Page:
Grand theory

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Talcott Parsons

Grand Theory is a term invented by the American sociologist C. Wright Mills in The Sociological Imagination[1] to refer to the form of highly abstract theorizing in which the formal organization and arrangement of concepts takes priority over understanding the social world. In his view, Grand Theory was more or less separated from the concrete concerns of everyday life and its variety in time and space.

The main target of Mills was Talcott Parsons, also an American sociologist and the architect of structural functionalism, against whom he insisted that there is no Grand Theory in the sense of one universal scheme to understand the unity of social structures, according to Gregory.[2] In Parsons view "grand theory" integrated not only sociological concepts, but also psychological, economic, political, and religious or philosophical components. He tried to integrate all the social sciences within an overarching theoretical framework.[2]

By the 1980s the Grand Theory was reformulated and included theories such as; critical theory, structuralism, structural Marxism, and Structuration Theory, all influenced human geography. Barnes and Gregory[2] confirmed this and noticed in addition; “No matter the phenomenon investigated, it could always be slotted into a wider theoretical scheme. Nothing would be left out; everything would be explained.”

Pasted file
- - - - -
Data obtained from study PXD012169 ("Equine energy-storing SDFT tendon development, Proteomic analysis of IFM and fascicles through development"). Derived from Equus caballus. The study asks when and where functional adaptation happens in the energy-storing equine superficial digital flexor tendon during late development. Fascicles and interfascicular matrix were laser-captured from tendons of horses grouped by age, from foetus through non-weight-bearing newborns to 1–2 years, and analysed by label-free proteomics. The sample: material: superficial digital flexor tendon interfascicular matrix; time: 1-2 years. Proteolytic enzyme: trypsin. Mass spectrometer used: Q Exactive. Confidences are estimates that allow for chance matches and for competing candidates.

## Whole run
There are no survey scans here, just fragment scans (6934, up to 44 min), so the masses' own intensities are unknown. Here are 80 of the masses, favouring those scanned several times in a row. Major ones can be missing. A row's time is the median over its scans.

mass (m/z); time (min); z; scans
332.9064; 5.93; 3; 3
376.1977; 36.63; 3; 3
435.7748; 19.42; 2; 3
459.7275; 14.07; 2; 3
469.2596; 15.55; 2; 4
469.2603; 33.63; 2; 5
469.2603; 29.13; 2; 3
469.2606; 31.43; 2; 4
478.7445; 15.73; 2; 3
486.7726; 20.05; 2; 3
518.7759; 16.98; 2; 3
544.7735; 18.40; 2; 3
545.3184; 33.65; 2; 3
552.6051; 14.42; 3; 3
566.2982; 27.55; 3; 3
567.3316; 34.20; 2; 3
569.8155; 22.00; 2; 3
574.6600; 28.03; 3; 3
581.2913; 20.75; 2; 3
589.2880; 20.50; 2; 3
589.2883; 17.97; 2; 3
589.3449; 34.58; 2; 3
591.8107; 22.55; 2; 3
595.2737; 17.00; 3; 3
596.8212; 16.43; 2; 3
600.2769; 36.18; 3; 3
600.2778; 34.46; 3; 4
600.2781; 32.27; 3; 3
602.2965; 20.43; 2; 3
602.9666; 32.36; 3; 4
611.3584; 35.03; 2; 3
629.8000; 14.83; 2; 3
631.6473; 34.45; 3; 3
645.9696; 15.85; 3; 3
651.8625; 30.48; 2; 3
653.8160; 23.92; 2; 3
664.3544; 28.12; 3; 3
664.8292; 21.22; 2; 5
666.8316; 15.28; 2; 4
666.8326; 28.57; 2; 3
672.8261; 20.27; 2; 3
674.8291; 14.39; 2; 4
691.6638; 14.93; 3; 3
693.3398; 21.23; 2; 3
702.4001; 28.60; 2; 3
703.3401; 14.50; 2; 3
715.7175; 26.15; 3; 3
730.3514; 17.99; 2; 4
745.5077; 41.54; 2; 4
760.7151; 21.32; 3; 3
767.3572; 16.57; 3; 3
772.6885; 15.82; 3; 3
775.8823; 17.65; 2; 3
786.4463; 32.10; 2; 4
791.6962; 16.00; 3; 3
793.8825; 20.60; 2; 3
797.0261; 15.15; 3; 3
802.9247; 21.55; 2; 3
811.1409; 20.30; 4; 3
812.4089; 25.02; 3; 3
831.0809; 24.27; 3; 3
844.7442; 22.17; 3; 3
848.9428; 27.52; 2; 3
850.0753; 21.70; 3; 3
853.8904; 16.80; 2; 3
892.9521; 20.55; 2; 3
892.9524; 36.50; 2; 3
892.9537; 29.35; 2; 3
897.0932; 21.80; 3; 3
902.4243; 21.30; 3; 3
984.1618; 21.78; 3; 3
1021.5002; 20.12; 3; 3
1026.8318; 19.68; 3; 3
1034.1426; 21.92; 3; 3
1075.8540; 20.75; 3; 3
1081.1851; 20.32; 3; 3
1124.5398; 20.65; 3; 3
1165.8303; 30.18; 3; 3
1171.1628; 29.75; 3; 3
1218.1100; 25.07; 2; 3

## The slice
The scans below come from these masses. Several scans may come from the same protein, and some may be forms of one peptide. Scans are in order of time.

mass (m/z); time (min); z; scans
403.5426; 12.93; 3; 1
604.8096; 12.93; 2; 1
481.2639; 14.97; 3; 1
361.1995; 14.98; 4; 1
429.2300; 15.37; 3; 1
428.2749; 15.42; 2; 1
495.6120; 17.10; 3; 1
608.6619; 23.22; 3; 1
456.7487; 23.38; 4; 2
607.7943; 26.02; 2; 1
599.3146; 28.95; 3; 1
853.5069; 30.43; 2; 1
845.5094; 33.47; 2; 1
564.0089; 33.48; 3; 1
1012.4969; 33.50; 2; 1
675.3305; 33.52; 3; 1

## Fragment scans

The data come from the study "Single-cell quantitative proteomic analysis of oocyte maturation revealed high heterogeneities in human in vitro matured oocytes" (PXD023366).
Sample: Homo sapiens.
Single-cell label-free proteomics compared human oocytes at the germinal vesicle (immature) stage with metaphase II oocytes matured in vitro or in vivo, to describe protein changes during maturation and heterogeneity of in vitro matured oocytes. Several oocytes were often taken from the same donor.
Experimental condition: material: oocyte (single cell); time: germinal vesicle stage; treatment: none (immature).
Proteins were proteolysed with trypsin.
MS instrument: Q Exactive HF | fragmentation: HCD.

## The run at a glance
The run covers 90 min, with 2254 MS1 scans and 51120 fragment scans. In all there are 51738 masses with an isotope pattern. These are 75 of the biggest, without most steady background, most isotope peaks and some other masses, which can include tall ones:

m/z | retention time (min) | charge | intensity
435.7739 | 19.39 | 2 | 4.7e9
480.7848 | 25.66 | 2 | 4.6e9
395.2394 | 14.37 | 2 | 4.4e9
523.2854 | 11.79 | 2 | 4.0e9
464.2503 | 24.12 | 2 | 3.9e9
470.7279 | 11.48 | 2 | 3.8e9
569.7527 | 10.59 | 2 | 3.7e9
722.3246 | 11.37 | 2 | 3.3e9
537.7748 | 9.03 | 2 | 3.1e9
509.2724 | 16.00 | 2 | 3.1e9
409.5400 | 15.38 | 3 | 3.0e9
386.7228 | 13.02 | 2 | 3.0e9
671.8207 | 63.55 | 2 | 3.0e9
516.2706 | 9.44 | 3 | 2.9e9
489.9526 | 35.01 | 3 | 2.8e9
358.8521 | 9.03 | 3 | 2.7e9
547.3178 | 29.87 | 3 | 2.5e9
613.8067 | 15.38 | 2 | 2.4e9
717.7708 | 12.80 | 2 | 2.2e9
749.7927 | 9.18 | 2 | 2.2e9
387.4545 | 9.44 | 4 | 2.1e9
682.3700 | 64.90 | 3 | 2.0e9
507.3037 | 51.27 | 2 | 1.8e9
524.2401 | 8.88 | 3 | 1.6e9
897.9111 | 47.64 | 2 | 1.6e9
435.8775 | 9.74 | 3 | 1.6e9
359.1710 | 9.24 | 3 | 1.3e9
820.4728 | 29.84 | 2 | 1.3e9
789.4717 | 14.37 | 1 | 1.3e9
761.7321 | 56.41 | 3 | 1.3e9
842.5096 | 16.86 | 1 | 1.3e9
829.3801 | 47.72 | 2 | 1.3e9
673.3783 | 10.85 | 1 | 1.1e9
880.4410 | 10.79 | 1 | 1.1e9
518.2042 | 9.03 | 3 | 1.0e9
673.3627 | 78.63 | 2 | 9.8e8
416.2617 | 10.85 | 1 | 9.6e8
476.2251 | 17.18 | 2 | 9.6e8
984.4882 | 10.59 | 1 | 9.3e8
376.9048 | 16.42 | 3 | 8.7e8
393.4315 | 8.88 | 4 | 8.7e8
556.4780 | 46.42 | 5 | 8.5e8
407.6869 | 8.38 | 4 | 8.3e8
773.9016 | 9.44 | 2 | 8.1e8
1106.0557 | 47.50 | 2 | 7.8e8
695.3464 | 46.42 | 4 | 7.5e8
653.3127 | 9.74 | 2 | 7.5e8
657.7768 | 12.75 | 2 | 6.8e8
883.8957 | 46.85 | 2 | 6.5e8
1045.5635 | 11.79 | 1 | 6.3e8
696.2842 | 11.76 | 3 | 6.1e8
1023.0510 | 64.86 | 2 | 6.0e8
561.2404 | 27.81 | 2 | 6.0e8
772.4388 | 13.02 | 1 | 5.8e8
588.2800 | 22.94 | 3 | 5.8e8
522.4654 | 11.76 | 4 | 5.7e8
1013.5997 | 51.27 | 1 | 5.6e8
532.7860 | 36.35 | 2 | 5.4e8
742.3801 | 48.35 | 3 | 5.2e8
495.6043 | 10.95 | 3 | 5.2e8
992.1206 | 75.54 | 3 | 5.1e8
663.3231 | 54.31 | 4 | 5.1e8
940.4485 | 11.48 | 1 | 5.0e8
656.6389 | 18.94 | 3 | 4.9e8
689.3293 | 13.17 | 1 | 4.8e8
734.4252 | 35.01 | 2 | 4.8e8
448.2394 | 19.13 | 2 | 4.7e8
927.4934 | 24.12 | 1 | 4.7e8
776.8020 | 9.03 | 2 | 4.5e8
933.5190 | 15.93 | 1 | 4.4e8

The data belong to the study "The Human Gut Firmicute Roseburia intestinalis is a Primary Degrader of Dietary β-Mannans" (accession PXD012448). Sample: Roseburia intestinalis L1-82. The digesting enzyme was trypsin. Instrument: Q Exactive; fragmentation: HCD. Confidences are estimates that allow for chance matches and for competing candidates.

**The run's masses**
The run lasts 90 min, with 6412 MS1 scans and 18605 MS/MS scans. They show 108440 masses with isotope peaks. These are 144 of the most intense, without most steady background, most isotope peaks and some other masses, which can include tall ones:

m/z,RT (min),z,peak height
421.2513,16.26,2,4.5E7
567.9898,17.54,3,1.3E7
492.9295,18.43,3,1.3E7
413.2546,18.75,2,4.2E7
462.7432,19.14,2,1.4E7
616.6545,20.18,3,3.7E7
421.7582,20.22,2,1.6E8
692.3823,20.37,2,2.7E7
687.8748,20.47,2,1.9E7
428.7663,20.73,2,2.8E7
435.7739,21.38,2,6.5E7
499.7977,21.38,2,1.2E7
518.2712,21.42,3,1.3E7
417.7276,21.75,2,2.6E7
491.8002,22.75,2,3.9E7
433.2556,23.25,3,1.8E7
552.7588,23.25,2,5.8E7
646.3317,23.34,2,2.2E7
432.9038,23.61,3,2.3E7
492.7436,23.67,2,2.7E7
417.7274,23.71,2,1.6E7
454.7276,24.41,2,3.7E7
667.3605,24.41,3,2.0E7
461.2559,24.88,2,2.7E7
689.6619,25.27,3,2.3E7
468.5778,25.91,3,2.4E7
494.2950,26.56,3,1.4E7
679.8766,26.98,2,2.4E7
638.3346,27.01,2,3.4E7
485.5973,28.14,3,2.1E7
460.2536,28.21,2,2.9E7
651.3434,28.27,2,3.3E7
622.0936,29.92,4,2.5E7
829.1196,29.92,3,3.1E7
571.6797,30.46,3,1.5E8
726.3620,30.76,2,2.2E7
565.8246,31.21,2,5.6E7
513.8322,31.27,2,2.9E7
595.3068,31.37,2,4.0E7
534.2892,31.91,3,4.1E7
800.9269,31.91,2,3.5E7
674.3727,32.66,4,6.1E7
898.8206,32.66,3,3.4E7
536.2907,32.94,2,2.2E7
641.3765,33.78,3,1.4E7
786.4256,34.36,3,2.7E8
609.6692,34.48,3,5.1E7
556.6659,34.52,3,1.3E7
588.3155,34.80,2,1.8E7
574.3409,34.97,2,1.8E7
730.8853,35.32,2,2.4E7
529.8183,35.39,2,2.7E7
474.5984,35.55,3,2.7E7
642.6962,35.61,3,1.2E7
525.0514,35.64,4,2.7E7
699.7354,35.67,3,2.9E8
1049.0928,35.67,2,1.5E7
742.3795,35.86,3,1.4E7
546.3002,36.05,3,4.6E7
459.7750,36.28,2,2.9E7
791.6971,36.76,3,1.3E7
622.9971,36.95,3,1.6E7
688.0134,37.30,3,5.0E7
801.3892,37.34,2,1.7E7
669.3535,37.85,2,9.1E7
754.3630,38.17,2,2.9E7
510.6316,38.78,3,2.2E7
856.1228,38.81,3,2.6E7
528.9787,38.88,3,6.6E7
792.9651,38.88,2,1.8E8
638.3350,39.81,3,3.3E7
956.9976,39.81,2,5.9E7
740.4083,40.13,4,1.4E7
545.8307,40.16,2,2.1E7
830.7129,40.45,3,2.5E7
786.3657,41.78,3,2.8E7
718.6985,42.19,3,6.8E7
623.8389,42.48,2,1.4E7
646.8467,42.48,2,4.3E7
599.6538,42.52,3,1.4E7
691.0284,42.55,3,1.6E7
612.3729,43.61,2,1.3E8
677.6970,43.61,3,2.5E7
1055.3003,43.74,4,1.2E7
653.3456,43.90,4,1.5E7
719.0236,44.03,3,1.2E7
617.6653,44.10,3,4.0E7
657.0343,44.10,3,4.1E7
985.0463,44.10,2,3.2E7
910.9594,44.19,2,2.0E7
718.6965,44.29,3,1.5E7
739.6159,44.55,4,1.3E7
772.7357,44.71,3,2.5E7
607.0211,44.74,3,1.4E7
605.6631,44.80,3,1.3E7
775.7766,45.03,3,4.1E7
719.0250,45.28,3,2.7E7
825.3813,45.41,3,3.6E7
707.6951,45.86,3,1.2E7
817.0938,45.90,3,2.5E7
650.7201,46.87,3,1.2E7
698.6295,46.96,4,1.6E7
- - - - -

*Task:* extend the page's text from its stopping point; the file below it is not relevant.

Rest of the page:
According to Gregory[2] there are two critical responses to this (reformulated) Grand Theory. First there has been a continuing debate about the scope of theory in human geography, with the focus on the relation between theory and empiricism. Wherein some authors thought of a ‘theory-less world of empiricism’, in contrast to others which foresaw a fixation upon theory, meaning the threat of the ‘theorization of theories’, second order abstractions ‘doubly removed from the empirical world’. Secondly, that no single theoretical system can possibly ask all the interesting questions or provide all the satisfying answers.

A third response, such as in global studies, has been to carry forward the aspiration to understand the 'social whole', but without the totalizing claims of 'grand theory'. One social theorist talks of the search

to find a pathway between and beyond the modern confidence in grand theory and the postmodern rejection of other than piece-meal explanations for this and that discursive practice. It does so, not by setting up a grand theory, but by setting up a sensitizing and generalizing ‘grand method’ to explore the structures and subjectivities of social formations that traverse history as we know it.[3]

See also[edit]

References[edit]

  1. ^ Mills, C.W. (1959). The sociological imagination. Oxford: Oxford University Press.
  2. ^ a b c d Gregory, D., Johnston, R., Pratt, G., Watts, M., Whatmore, S. (2009). The Dictionary of Human Geography, 5th edition. London: Wiley-Blackwell Publishing. Section Grand Theory by Derek Gregory, p 315-316.
  3. ^ James, Paul (2006). Globalism, Nationalism, Tribalism: Bringing Theory Back In —Volume 2 of Towards a Theory of Abstract Community. London: Sage Publications. p. 7.